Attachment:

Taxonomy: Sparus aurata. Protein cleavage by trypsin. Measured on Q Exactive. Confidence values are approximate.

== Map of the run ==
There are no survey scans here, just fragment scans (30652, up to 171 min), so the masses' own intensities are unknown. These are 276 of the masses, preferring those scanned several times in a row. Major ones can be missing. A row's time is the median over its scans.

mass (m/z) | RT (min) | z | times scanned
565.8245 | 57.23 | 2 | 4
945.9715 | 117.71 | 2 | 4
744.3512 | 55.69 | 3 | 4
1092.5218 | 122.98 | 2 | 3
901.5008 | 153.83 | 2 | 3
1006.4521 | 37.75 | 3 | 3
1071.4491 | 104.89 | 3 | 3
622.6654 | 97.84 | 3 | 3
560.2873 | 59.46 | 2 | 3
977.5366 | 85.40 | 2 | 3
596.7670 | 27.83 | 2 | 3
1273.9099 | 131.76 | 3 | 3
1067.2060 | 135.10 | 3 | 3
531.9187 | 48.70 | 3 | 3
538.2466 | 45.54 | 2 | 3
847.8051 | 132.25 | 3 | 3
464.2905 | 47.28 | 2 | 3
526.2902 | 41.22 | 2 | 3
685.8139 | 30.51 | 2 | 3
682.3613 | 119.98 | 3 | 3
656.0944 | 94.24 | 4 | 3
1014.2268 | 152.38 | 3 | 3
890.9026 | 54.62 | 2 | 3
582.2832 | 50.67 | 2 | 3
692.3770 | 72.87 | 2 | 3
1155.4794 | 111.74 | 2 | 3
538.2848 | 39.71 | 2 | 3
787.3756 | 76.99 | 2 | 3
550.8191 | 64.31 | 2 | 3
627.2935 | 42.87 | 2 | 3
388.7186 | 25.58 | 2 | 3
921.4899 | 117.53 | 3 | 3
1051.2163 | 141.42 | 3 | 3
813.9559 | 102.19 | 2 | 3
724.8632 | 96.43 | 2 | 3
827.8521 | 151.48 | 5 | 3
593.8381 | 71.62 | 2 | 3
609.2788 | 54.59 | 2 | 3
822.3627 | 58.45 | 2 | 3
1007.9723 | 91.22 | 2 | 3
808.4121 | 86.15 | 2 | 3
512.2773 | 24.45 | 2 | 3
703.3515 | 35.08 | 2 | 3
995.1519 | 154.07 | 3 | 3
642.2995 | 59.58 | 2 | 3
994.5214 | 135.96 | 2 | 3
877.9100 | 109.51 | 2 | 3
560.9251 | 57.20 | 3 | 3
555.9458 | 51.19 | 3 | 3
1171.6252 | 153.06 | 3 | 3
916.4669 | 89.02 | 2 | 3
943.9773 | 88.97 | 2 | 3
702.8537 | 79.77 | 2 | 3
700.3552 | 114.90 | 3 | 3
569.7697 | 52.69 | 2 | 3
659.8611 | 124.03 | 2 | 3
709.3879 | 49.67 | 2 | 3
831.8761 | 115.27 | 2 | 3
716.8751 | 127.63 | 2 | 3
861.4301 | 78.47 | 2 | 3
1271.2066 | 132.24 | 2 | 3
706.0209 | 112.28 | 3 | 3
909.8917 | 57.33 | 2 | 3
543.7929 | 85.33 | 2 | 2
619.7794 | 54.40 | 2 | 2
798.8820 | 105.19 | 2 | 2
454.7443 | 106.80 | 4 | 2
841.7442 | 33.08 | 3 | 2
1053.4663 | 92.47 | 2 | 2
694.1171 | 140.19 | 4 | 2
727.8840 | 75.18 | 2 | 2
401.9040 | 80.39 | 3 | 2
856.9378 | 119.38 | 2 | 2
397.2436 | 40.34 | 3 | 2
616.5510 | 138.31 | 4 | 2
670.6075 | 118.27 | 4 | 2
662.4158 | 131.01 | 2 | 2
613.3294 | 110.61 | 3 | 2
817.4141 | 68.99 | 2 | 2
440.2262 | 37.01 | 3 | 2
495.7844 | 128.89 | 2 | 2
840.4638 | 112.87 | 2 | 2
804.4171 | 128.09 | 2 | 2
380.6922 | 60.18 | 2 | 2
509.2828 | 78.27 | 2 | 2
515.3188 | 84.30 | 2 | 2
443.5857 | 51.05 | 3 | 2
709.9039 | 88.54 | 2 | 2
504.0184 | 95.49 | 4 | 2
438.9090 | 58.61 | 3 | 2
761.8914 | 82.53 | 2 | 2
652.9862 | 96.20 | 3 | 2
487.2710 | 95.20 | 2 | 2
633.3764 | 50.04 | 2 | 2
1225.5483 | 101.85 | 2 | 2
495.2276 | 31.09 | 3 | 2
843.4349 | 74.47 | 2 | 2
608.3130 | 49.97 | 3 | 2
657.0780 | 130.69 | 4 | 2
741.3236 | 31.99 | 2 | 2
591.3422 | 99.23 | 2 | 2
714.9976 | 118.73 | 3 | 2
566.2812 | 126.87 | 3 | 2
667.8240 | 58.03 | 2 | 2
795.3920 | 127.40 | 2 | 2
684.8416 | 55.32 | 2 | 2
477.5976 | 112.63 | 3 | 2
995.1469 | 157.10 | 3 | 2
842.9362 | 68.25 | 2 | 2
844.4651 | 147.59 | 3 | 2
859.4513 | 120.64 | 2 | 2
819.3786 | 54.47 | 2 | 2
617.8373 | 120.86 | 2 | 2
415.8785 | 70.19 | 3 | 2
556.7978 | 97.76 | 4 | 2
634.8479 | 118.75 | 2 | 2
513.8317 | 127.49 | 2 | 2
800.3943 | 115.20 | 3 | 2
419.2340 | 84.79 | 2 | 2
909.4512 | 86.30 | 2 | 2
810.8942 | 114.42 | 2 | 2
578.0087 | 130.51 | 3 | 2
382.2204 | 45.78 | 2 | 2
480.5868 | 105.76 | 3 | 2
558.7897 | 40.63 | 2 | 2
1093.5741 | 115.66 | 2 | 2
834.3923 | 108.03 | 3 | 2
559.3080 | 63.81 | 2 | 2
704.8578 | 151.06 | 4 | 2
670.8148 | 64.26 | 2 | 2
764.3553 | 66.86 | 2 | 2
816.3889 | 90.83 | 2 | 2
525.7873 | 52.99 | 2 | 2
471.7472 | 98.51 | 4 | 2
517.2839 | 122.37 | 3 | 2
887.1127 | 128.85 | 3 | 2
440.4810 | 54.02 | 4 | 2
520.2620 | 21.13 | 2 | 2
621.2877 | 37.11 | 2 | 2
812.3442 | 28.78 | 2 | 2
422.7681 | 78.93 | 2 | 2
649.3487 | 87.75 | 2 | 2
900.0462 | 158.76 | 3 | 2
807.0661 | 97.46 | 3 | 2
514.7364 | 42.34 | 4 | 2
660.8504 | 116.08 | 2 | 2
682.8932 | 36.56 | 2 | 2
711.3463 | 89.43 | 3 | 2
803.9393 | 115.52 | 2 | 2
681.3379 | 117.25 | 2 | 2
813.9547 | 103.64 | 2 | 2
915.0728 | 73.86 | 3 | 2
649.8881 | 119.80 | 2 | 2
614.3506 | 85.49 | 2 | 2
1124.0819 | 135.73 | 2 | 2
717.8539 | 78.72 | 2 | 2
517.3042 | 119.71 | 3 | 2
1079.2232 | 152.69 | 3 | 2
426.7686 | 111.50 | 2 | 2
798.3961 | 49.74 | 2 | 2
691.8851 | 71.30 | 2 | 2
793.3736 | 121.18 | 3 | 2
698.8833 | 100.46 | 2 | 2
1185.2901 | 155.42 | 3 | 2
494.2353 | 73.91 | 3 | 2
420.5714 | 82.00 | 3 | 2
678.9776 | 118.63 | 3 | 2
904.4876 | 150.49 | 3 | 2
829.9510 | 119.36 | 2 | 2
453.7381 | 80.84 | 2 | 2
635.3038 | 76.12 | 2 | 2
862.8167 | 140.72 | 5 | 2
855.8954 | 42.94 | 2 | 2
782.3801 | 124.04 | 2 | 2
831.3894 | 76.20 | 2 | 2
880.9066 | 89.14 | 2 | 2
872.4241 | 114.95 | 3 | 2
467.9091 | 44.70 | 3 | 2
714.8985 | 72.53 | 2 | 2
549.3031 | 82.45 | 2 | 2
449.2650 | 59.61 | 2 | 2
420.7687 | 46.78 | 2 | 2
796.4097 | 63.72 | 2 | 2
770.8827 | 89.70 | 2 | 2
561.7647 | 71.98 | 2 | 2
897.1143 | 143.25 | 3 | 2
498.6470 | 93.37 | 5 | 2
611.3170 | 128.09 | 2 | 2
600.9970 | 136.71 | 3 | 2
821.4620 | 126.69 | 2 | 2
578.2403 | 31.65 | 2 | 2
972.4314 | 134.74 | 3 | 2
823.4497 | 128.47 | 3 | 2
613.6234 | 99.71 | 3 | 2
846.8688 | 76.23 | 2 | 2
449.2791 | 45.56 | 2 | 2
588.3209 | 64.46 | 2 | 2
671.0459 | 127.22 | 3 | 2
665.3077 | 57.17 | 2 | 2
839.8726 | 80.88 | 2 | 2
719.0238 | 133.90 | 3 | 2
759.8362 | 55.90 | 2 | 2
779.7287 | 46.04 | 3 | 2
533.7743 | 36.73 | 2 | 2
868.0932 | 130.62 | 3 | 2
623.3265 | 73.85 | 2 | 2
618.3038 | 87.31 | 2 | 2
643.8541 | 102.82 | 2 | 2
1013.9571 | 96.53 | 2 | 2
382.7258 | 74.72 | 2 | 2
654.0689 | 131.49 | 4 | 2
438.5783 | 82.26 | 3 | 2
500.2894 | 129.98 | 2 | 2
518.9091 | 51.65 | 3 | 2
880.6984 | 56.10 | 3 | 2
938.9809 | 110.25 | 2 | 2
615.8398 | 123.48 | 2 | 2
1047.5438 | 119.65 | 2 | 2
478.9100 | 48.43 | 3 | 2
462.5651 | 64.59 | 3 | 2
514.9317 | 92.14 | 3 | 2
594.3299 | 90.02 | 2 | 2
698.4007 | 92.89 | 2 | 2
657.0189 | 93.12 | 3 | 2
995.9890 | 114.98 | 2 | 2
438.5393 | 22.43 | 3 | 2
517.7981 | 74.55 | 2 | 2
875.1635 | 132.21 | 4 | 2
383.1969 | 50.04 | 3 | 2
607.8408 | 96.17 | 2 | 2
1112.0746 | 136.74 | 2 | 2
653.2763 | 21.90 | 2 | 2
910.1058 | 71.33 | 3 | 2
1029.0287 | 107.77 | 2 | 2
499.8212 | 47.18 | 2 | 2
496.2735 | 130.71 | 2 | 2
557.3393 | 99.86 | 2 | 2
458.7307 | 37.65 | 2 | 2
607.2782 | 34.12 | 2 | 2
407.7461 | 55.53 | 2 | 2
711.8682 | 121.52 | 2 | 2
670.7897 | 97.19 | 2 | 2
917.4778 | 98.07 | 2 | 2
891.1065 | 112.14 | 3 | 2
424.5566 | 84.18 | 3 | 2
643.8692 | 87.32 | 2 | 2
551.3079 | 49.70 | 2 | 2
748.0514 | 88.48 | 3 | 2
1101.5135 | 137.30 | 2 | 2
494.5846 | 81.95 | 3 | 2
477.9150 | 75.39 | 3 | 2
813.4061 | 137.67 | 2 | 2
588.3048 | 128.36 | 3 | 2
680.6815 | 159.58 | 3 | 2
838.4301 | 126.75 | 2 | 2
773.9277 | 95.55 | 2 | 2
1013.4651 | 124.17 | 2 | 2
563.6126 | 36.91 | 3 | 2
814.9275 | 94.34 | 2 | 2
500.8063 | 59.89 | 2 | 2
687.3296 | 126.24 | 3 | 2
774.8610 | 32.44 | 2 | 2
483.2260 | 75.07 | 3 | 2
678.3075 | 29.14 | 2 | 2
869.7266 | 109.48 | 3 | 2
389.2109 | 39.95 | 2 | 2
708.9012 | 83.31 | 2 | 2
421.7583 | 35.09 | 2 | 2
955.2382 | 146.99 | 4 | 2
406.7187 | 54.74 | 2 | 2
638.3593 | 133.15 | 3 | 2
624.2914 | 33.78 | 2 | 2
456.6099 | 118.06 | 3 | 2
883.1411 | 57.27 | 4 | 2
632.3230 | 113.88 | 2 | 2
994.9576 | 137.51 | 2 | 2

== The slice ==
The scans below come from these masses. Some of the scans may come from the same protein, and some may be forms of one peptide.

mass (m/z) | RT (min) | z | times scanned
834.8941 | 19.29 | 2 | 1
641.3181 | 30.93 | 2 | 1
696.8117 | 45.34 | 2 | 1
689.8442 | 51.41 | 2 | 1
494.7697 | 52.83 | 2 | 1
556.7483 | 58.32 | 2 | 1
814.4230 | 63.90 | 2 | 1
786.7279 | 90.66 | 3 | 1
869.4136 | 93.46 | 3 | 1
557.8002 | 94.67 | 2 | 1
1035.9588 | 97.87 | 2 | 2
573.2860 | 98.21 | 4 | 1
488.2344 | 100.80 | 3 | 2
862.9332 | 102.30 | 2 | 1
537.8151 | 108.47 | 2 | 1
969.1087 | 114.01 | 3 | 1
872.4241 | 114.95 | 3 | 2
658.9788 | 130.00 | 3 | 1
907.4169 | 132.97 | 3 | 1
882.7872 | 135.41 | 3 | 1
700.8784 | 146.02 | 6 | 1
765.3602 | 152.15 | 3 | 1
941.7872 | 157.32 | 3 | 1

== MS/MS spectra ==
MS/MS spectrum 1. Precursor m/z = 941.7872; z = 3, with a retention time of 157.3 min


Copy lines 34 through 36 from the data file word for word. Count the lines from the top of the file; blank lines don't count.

627.2935 | 42.87 | 2 | 3
388.7186 | 25.58 | 2 | 3
921.4899 | 117.53 | 3 | 3